Orange County has numerous claims to fame beyond reality television shows, Disneyland and outdoor malls. Add to the list some of the most hyped food creations in the world.
By Kat Nguyen de Angelis, adapted from WHERE Orange County magazine
THE ONE THAT STARTED IT ALL
You could say the milky bun from Afters Ice Cream launched a thousand foods gone viral—social media darlings of almost unimaginable popularity.
\When the unassuming Fountain Valley shop opened its doors in 2014, Afters’ ice-cream-stuffed doughnuts became an instant draw, garnering coverage from media juggernauts such as KIIS-FM’s Ryan Seacrest, Hypebeast and BuzzFeed.
“We were filming with media outlets for months straight,” co-owner Andy Nguyen recalls. Today there are 15 Afters Ice Cream locations.
The team from Afters went on to create even more viral culinary sensations with their multiple new restaurant concepts including Project Poke in Fountain Valley, home of the wildly popular sushi doughnut.
A BuzzFeed video of that item nabbed nearly 70 million views on Instagram.
To date, Nguyen estimates that “millions” of milky buns have been sold. “The milky bun and sushi doughnut were some of the craziest viral items I’ve ever seen,” he says.
FROM NY TO OC
When one of New York’s most famed street-food concepts finally made its West Coast debut, it wasn’t in Los Angeles or San Francisco, but in Orange County.
The Halal Guys opened in 2016, in a predominately Asian food plaza in Costa Mesa, down the street from South Coast Plaza. More than 400 eager diners waited in line for up to four hours to try the eatery’s famous chicken and rice platters drizzled with its signature white sauce.
Local TV news stations, along with obsessive food bloggers and sites such as FoodBeast, came to record the fervor, and the long lines continued daily for months. The Halal Guys since have opened several more locations throughout California, including the District in Tustin—but the Costa Mesa location remains the most popular.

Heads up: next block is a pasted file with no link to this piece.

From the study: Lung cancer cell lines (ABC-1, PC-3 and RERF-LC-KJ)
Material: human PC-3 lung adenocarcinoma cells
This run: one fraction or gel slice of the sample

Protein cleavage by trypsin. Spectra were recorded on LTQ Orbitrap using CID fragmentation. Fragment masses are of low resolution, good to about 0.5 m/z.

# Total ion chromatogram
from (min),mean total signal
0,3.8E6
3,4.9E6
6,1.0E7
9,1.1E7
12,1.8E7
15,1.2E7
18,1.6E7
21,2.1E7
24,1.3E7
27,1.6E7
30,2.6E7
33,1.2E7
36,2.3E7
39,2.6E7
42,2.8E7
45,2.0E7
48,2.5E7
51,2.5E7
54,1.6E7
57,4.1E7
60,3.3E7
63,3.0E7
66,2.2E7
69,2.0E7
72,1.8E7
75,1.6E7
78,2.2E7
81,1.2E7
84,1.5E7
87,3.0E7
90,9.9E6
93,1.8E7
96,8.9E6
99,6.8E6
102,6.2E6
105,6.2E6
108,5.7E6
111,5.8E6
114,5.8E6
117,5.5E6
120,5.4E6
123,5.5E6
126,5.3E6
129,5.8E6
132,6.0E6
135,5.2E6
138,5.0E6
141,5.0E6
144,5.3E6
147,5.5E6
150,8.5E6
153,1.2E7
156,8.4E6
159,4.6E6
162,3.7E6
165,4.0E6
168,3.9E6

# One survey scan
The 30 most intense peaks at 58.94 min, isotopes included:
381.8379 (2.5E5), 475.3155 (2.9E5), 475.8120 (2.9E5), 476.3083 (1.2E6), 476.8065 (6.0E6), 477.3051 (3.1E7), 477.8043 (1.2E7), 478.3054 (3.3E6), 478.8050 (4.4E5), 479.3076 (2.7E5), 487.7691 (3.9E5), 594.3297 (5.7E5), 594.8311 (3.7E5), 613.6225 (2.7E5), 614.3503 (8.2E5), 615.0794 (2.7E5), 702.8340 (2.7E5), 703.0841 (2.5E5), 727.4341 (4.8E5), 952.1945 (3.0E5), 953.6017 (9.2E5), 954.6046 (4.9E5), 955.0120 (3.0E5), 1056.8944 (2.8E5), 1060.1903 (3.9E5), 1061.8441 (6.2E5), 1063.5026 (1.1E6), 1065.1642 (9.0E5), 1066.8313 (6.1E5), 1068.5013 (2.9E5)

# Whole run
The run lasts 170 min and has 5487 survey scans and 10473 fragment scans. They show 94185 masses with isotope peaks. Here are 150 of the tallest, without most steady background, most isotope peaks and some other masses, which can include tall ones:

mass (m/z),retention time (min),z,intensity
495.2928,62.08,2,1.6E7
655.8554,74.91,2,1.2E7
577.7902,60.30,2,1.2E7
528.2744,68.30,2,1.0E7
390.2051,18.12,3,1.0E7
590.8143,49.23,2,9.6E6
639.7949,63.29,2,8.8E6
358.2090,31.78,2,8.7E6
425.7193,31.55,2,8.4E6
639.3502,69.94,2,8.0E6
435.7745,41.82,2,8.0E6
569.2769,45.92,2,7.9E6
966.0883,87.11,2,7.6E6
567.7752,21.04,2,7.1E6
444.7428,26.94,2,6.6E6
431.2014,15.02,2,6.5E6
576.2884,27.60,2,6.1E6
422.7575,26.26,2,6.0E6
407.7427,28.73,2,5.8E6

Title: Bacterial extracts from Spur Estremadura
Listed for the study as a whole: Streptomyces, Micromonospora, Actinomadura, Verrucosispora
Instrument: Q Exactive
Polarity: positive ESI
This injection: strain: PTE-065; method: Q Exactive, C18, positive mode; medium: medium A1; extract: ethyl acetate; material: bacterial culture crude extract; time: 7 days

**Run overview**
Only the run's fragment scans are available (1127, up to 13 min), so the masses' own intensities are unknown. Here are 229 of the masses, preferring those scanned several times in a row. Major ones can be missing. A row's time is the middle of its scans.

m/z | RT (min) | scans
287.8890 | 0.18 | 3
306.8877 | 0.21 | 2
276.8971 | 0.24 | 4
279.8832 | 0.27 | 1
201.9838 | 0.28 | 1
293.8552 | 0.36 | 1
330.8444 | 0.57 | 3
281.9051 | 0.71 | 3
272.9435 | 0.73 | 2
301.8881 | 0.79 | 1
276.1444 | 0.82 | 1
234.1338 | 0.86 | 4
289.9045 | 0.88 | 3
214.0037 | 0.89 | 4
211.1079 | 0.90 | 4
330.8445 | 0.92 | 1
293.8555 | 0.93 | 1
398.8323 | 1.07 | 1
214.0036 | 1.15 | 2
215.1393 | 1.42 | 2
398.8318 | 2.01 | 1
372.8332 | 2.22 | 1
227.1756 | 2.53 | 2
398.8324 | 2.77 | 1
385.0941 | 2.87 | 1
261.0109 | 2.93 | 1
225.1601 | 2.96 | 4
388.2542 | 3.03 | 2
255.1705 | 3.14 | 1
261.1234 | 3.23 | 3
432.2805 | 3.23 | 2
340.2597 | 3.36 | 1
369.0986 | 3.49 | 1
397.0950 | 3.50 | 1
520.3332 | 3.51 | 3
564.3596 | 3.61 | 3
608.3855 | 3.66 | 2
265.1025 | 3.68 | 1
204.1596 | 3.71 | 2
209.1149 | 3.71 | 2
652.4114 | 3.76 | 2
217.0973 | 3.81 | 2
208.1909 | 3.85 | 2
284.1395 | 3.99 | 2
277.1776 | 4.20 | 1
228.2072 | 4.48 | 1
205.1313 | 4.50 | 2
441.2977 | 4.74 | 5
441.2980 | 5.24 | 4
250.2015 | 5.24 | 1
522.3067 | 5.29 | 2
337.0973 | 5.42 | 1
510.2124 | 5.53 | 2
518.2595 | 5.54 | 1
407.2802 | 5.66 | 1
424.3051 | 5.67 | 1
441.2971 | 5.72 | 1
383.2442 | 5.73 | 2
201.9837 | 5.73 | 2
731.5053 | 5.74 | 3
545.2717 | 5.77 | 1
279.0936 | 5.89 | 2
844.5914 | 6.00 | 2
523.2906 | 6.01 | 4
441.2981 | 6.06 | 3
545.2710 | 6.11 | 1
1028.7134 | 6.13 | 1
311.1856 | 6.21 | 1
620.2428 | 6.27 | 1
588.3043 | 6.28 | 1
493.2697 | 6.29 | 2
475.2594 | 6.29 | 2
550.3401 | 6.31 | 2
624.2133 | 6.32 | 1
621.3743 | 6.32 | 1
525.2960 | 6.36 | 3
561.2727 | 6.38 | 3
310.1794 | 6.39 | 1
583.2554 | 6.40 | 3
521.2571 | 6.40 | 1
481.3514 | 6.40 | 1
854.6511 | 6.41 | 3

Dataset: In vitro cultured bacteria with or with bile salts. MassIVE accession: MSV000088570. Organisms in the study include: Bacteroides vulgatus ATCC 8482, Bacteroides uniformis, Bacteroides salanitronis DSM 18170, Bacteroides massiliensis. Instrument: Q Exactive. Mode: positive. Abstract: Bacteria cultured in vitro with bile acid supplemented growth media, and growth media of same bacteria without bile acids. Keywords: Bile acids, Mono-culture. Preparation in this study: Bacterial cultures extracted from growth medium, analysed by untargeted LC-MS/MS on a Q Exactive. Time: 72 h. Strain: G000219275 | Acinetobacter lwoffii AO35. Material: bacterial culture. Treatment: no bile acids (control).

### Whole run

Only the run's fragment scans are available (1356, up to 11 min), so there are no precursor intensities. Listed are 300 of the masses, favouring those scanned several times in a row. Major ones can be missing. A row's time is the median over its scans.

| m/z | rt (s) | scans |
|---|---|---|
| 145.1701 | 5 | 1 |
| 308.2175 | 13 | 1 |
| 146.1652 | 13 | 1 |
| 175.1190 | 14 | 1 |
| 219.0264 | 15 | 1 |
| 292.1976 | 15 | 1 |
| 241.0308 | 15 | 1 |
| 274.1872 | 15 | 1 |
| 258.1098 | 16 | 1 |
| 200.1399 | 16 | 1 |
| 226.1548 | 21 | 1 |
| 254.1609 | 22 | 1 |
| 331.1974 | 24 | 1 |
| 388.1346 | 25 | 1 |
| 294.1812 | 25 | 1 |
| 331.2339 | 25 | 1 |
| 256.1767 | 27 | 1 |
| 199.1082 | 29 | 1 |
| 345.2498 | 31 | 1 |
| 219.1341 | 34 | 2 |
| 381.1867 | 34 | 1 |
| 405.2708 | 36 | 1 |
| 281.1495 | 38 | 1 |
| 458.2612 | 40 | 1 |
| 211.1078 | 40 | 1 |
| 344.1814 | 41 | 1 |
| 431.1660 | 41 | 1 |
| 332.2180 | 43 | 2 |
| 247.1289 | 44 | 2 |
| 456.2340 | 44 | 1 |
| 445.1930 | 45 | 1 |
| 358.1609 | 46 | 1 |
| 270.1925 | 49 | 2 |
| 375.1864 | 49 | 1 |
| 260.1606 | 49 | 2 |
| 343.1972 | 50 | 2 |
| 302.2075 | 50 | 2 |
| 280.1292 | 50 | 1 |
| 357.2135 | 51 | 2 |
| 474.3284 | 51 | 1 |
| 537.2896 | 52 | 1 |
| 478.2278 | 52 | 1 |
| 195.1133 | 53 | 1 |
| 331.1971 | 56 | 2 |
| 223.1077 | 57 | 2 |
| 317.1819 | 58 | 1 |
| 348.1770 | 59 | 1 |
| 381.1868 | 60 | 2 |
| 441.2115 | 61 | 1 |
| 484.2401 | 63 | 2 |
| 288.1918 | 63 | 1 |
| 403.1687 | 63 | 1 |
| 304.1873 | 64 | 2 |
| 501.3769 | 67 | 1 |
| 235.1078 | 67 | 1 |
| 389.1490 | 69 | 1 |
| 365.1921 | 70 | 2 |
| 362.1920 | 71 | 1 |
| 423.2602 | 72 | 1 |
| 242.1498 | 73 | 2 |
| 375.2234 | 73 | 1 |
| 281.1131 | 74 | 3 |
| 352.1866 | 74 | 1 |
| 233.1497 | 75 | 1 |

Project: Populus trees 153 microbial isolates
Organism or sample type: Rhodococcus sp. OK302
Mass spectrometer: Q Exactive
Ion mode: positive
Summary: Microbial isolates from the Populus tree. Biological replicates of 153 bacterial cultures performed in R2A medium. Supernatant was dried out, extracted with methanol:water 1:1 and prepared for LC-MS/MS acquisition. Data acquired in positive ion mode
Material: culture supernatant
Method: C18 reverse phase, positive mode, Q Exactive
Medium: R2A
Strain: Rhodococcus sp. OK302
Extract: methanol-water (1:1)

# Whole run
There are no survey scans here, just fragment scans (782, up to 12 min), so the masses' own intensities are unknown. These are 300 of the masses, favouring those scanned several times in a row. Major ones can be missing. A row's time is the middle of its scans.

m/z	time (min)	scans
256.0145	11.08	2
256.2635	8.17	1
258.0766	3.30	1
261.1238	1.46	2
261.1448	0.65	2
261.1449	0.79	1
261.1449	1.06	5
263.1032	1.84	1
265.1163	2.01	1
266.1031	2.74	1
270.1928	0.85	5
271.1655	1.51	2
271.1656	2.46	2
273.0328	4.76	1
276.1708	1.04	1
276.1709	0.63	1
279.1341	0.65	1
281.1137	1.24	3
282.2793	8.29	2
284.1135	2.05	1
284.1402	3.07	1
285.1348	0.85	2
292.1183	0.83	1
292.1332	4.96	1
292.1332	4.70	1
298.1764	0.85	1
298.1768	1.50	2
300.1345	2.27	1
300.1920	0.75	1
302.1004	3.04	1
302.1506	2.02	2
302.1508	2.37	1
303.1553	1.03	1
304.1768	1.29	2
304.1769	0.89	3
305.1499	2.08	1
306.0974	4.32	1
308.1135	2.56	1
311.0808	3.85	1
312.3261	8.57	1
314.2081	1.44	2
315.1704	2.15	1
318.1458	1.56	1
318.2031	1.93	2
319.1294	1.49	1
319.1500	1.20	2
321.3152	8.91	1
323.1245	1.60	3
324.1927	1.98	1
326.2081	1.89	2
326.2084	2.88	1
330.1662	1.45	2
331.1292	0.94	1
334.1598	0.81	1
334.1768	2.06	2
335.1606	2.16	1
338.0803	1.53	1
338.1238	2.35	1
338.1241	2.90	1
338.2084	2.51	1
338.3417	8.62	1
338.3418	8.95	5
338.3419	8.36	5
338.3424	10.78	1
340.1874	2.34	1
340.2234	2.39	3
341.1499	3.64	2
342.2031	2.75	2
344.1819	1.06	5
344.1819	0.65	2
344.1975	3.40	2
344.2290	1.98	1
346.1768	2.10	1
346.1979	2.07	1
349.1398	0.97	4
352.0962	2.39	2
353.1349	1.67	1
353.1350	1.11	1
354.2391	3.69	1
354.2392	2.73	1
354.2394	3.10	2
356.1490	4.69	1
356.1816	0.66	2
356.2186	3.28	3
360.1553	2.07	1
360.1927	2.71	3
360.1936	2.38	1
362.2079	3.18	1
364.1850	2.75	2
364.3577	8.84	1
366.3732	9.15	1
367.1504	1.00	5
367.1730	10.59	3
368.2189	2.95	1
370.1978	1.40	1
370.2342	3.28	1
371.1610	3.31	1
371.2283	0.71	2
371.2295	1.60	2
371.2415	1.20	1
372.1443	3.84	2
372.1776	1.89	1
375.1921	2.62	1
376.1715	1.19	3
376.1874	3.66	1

When husband and wife duo Pawel and Leanne Pietrasinki decided to open up a macaron shop, they didn’t want to just serve the classic delicate French pastry in its traditional form. Instead, the couple create oh-so-adorable—and oh-so-labor-intensive—macarons in an ever-changing variety of themed or cartoon characters. Their Honey & Butter is at the Lab in Costa Mesa and at Irvine Spectrum Center.
The Pietrasinkis get inspiration from Pokémon and Disney to the latest television shows such as Game of Thrones and blockbuster movie releases including Star Wars. Homages to Harry Potter recur. Recently, dainty macarons showing Pennywise the Clown, from the movie It, appeared.
They have more than 150,000 followers on Instagram and typically receive 5,000 to 10,000 likes for their macaron posts. Honey & Butter sells out of its creature-inspired macarons daily.
GLOBAL ICON OF CUTENESS
Never underestimate the power of nostalgia—and one of the world’s most beloved icons. When local entrepreneurs Allan Tea and Charlie Chien launched the Hello Kitty Café Food Truck last year to celebrate Hello Kitty’s 40th anniversary with Sanrio, they knew they were onto something: Hundreds of fans turned up every time they parked the truck at a new destination, whether it was Los Angeles or San Francisco.
That led to the opening of Hello Kitty Café Container last summer at Irvine Spectrum Center. It was the first such concept in the U.S. and fans flocked: More than 600 waited six hours to sample the limited-edition Hello Kitty treats and pastries. Its opening weekend netted more than 1 billion media impressions from People Magazine, Cosmopolitan, USA Today, NBC and others.
Top-selling items at the café include the birthday cake and strawberry-mint lemonade; most popular at the truck are the macaron set and petite fours.
IT’S ALL ABOUT THAT PULL
Burnt Crumbs, which started as a food truck, opened at Pacific City in Huntington Beach in 2016. It was already known for signature sandwiches such as the Southern fried chicken and the crispy pork.